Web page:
These gun emplacements “guarding” the Awatoto foreshore were built in 1914-1942 as a precaution against Japanese invasion. They are now battered, weatherworn and a repository for rubbish and graffiti, but still a reminder of those historic, tumultuous times.

Wilson Hall 1866 – Knox Presbyterian Church. The first church in Ahuriri opened as Bethel Chapel, December 16, 1866, with the funds raised largely in Scotland by Mrs Mary Wilson of Clyde Road. Renamed the Port Church in 1867. Also the first Ahuriri school 1867-78 renamed Wilson Hall following the opening of Knox Church, June 1896.”

This is a quote from the plaque on the Hardinge Road side of this building. However, the original construction is the part with the bell tower on the western (Iron Pot) side – the rest was added on at a later date (bell tower on left of sketch). A piece of our very earliest history.


This rusting pre-1931 ship’s boiler on the Ahuriri foreshore is anathema to some, character to others, but beyond doubt, haven for seabirds.

No 9 Byron St, Napier.

A two-storey building currently owned by the Hawke’s Bay Club.

A impressive stone construction, it is thought to have been built about the turn of the century when it may have housed club staff. Occupants since, however, have mainly been commercial (including a long tenure by a tailor). The building survived the 1931 earthquake but a revolutionary strengthening technique employed by the Natusch architecture firm was needed to preserve this fine example of early Napier.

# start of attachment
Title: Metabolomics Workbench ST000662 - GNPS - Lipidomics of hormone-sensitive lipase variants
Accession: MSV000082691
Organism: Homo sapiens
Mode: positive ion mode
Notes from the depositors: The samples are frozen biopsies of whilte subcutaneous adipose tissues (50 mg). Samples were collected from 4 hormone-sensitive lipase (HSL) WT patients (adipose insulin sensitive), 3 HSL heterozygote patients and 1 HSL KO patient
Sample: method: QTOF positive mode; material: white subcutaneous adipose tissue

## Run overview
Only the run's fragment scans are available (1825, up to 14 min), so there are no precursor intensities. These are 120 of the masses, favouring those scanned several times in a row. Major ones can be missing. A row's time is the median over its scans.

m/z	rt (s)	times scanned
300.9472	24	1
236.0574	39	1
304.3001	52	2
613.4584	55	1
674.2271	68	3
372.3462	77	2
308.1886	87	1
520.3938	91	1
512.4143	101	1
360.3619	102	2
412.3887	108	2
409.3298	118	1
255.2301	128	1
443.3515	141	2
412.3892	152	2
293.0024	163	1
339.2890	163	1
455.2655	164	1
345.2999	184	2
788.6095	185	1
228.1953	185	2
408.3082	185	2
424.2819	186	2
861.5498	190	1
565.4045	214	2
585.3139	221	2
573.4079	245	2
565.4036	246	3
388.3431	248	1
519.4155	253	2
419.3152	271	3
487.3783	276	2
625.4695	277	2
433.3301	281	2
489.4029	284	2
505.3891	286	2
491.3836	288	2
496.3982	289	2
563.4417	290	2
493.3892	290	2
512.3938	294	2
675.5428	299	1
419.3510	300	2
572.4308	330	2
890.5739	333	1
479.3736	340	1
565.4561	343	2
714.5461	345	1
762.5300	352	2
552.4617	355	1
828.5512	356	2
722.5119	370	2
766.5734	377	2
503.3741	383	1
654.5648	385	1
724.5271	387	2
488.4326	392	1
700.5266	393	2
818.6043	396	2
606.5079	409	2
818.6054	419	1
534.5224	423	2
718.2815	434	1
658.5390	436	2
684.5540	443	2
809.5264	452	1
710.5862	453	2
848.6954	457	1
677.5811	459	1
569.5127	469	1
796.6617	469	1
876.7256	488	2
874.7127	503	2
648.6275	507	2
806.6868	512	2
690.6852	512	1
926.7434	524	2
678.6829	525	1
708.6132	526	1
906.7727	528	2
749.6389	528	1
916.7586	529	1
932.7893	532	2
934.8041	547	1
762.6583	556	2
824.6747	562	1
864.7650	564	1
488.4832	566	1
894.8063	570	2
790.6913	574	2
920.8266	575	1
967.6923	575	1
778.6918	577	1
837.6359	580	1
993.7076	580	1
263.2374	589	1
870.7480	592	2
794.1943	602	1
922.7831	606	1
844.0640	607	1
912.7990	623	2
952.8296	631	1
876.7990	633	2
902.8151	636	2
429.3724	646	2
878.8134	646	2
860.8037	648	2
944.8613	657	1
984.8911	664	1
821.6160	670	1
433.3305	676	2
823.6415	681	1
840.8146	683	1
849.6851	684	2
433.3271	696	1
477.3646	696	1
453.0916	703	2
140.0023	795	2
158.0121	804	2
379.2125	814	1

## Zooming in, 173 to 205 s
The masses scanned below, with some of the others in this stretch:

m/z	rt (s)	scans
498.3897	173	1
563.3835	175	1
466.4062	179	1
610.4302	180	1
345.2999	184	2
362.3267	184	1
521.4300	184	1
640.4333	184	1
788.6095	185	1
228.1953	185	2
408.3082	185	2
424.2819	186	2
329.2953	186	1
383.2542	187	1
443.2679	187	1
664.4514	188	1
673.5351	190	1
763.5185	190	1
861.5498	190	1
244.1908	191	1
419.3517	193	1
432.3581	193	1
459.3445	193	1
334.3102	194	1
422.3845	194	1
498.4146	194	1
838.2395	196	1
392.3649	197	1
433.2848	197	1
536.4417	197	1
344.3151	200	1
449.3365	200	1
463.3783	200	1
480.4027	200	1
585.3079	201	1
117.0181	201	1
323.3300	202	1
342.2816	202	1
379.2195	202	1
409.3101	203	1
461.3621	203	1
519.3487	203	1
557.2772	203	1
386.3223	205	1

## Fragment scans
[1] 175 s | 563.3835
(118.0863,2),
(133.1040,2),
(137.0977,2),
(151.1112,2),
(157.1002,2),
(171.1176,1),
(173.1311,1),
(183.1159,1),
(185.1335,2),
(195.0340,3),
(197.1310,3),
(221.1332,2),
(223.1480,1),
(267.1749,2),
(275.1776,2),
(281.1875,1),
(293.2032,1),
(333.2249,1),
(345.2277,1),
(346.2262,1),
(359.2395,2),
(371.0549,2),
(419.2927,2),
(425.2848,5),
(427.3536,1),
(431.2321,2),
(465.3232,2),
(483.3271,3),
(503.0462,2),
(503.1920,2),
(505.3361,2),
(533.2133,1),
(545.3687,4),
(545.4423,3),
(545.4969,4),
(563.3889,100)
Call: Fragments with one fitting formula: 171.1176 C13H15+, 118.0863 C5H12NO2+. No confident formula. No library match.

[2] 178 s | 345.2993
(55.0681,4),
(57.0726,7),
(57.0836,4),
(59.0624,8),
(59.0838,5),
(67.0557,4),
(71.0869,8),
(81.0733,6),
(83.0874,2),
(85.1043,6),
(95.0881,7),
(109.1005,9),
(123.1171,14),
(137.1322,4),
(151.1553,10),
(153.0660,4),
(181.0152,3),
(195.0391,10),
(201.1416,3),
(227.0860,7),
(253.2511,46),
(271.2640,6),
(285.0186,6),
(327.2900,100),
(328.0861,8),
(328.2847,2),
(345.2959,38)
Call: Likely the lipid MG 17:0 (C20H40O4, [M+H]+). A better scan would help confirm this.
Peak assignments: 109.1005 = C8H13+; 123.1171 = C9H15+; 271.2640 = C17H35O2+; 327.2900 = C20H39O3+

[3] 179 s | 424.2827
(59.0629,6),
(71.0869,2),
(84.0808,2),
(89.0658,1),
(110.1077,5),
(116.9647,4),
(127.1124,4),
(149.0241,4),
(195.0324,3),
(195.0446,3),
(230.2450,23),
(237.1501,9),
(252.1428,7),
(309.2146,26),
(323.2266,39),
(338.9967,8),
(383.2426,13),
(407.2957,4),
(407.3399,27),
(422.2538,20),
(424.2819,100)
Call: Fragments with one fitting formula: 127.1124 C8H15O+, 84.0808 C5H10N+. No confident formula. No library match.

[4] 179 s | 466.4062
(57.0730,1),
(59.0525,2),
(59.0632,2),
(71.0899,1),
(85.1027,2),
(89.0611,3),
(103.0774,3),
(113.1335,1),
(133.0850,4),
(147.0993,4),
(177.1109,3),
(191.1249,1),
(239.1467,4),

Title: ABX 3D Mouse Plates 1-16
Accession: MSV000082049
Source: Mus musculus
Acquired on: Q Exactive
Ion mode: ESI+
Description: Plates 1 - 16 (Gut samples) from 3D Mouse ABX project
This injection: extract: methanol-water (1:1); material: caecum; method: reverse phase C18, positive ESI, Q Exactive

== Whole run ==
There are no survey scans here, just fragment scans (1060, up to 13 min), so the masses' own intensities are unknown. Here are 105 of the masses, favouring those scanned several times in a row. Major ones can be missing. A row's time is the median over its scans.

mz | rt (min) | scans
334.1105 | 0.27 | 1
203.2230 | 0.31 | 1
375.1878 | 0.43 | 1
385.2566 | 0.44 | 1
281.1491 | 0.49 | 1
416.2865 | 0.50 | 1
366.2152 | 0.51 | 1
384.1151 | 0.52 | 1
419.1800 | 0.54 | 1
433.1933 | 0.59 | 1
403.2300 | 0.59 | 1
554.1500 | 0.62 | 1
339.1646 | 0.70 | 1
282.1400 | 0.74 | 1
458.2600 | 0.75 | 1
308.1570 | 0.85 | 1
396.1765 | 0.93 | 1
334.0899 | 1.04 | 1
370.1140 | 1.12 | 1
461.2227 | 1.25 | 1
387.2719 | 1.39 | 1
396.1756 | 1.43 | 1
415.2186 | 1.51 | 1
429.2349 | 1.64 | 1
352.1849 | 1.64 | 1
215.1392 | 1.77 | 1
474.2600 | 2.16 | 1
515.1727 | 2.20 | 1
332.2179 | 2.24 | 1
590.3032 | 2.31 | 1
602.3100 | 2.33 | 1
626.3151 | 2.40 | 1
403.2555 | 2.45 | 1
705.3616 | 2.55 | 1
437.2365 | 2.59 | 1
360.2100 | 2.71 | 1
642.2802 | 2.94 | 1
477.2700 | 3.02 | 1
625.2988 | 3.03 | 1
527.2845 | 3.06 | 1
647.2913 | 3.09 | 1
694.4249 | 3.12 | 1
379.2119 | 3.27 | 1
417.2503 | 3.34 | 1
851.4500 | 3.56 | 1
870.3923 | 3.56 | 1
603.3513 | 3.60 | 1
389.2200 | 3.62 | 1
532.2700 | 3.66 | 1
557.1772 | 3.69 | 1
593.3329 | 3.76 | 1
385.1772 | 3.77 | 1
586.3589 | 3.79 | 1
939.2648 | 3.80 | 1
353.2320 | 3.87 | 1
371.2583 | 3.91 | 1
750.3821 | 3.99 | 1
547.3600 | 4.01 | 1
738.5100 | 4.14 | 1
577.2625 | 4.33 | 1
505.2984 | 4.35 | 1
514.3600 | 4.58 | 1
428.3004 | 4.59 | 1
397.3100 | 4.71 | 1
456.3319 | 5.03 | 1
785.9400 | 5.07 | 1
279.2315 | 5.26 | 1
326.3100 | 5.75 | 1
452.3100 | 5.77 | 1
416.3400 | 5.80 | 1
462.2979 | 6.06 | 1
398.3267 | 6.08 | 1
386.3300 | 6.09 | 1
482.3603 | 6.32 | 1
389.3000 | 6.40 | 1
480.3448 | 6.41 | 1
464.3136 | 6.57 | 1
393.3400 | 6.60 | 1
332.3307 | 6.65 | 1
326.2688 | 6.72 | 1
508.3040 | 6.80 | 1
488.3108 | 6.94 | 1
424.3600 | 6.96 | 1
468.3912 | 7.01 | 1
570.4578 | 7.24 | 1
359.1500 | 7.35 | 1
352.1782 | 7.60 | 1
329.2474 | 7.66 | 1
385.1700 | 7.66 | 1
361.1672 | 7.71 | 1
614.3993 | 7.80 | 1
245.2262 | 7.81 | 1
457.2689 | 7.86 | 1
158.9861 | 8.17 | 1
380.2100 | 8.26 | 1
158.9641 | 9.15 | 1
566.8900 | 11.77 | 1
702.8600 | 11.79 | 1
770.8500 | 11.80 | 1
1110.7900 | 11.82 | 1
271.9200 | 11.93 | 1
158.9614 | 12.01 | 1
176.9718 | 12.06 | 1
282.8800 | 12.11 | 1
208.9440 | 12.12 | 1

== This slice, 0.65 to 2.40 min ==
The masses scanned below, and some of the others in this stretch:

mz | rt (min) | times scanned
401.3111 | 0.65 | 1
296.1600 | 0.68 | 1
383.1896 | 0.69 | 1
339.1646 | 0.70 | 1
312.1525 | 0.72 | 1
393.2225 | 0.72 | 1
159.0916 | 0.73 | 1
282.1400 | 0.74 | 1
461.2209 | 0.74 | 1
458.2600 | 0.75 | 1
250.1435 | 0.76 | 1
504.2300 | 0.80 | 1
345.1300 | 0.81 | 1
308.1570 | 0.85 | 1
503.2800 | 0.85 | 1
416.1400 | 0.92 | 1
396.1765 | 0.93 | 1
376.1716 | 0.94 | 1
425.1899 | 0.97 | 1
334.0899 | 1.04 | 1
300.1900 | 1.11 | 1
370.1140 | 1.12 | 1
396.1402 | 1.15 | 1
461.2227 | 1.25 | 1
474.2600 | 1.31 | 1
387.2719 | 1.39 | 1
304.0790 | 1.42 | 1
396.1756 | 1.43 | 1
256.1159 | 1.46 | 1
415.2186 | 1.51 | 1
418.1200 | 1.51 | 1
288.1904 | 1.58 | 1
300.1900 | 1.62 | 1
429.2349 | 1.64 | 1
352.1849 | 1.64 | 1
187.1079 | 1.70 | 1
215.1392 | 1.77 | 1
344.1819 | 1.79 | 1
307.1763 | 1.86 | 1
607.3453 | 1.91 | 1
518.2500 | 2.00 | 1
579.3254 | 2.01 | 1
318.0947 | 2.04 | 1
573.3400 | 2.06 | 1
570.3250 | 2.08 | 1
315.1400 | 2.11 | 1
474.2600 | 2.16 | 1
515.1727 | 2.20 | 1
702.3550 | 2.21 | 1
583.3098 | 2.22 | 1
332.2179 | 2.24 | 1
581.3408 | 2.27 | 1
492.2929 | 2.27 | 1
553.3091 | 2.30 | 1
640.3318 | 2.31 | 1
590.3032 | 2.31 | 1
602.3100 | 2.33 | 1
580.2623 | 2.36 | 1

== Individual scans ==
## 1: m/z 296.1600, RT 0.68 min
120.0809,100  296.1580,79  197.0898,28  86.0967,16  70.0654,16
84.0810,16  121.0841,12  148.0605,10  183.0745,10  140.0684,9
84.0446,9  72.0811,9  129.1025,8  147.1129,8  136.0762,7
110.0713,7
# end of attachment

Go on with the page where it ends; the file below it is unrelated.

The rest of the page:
This sketch shows the remains of jetties at the end of the Whakarire Avenue on the western spit.

This area was once home to the Hawke’s Bay and North British Freezing Co. Ltd., and lighters once loaded meat from this pierhead for transfer to ships waiting offshore.

These crumbling remnants are virtually the only tangible evidence of what was once a bustling pre-turn of the century port industry.

In 1846 a young Scotsman called Alexander Alexander arrived in Ahuriri. He opened a trading station at Onepoto close by the Tutaekuri River, and to which point schooners could moor.

He quickly established further operations – 1847 at Ngamoerangi near Tangoio, 1848 at Waikari and 1850 at Waipureku (now Clive). He later farmed at Wharerangi.

Alexander married Harata, daughter of Whiuwhiu Hoia, a Ngati-Upokoiri chief, which gave him considerable influence among local Maoris.

His grave with its wooden canopy in the style of a Maori meeting house can be seen today on a hill on the Puketapu Road near the junction with Poraite.

The inscription reads: Alexr Alexander. Born May 20, 1820, arrived in NZ May 20, 1840. Died July 25, 1873. “He was a man Horatio.”

An apt Shakespearean quotation for a colourful and resourceful Napier pioneer.


These two elderly rail carriages are used a clubrooms by HB Railway enthusiasts, and are in the process of restoration. They will eventually be splendid examples of their era.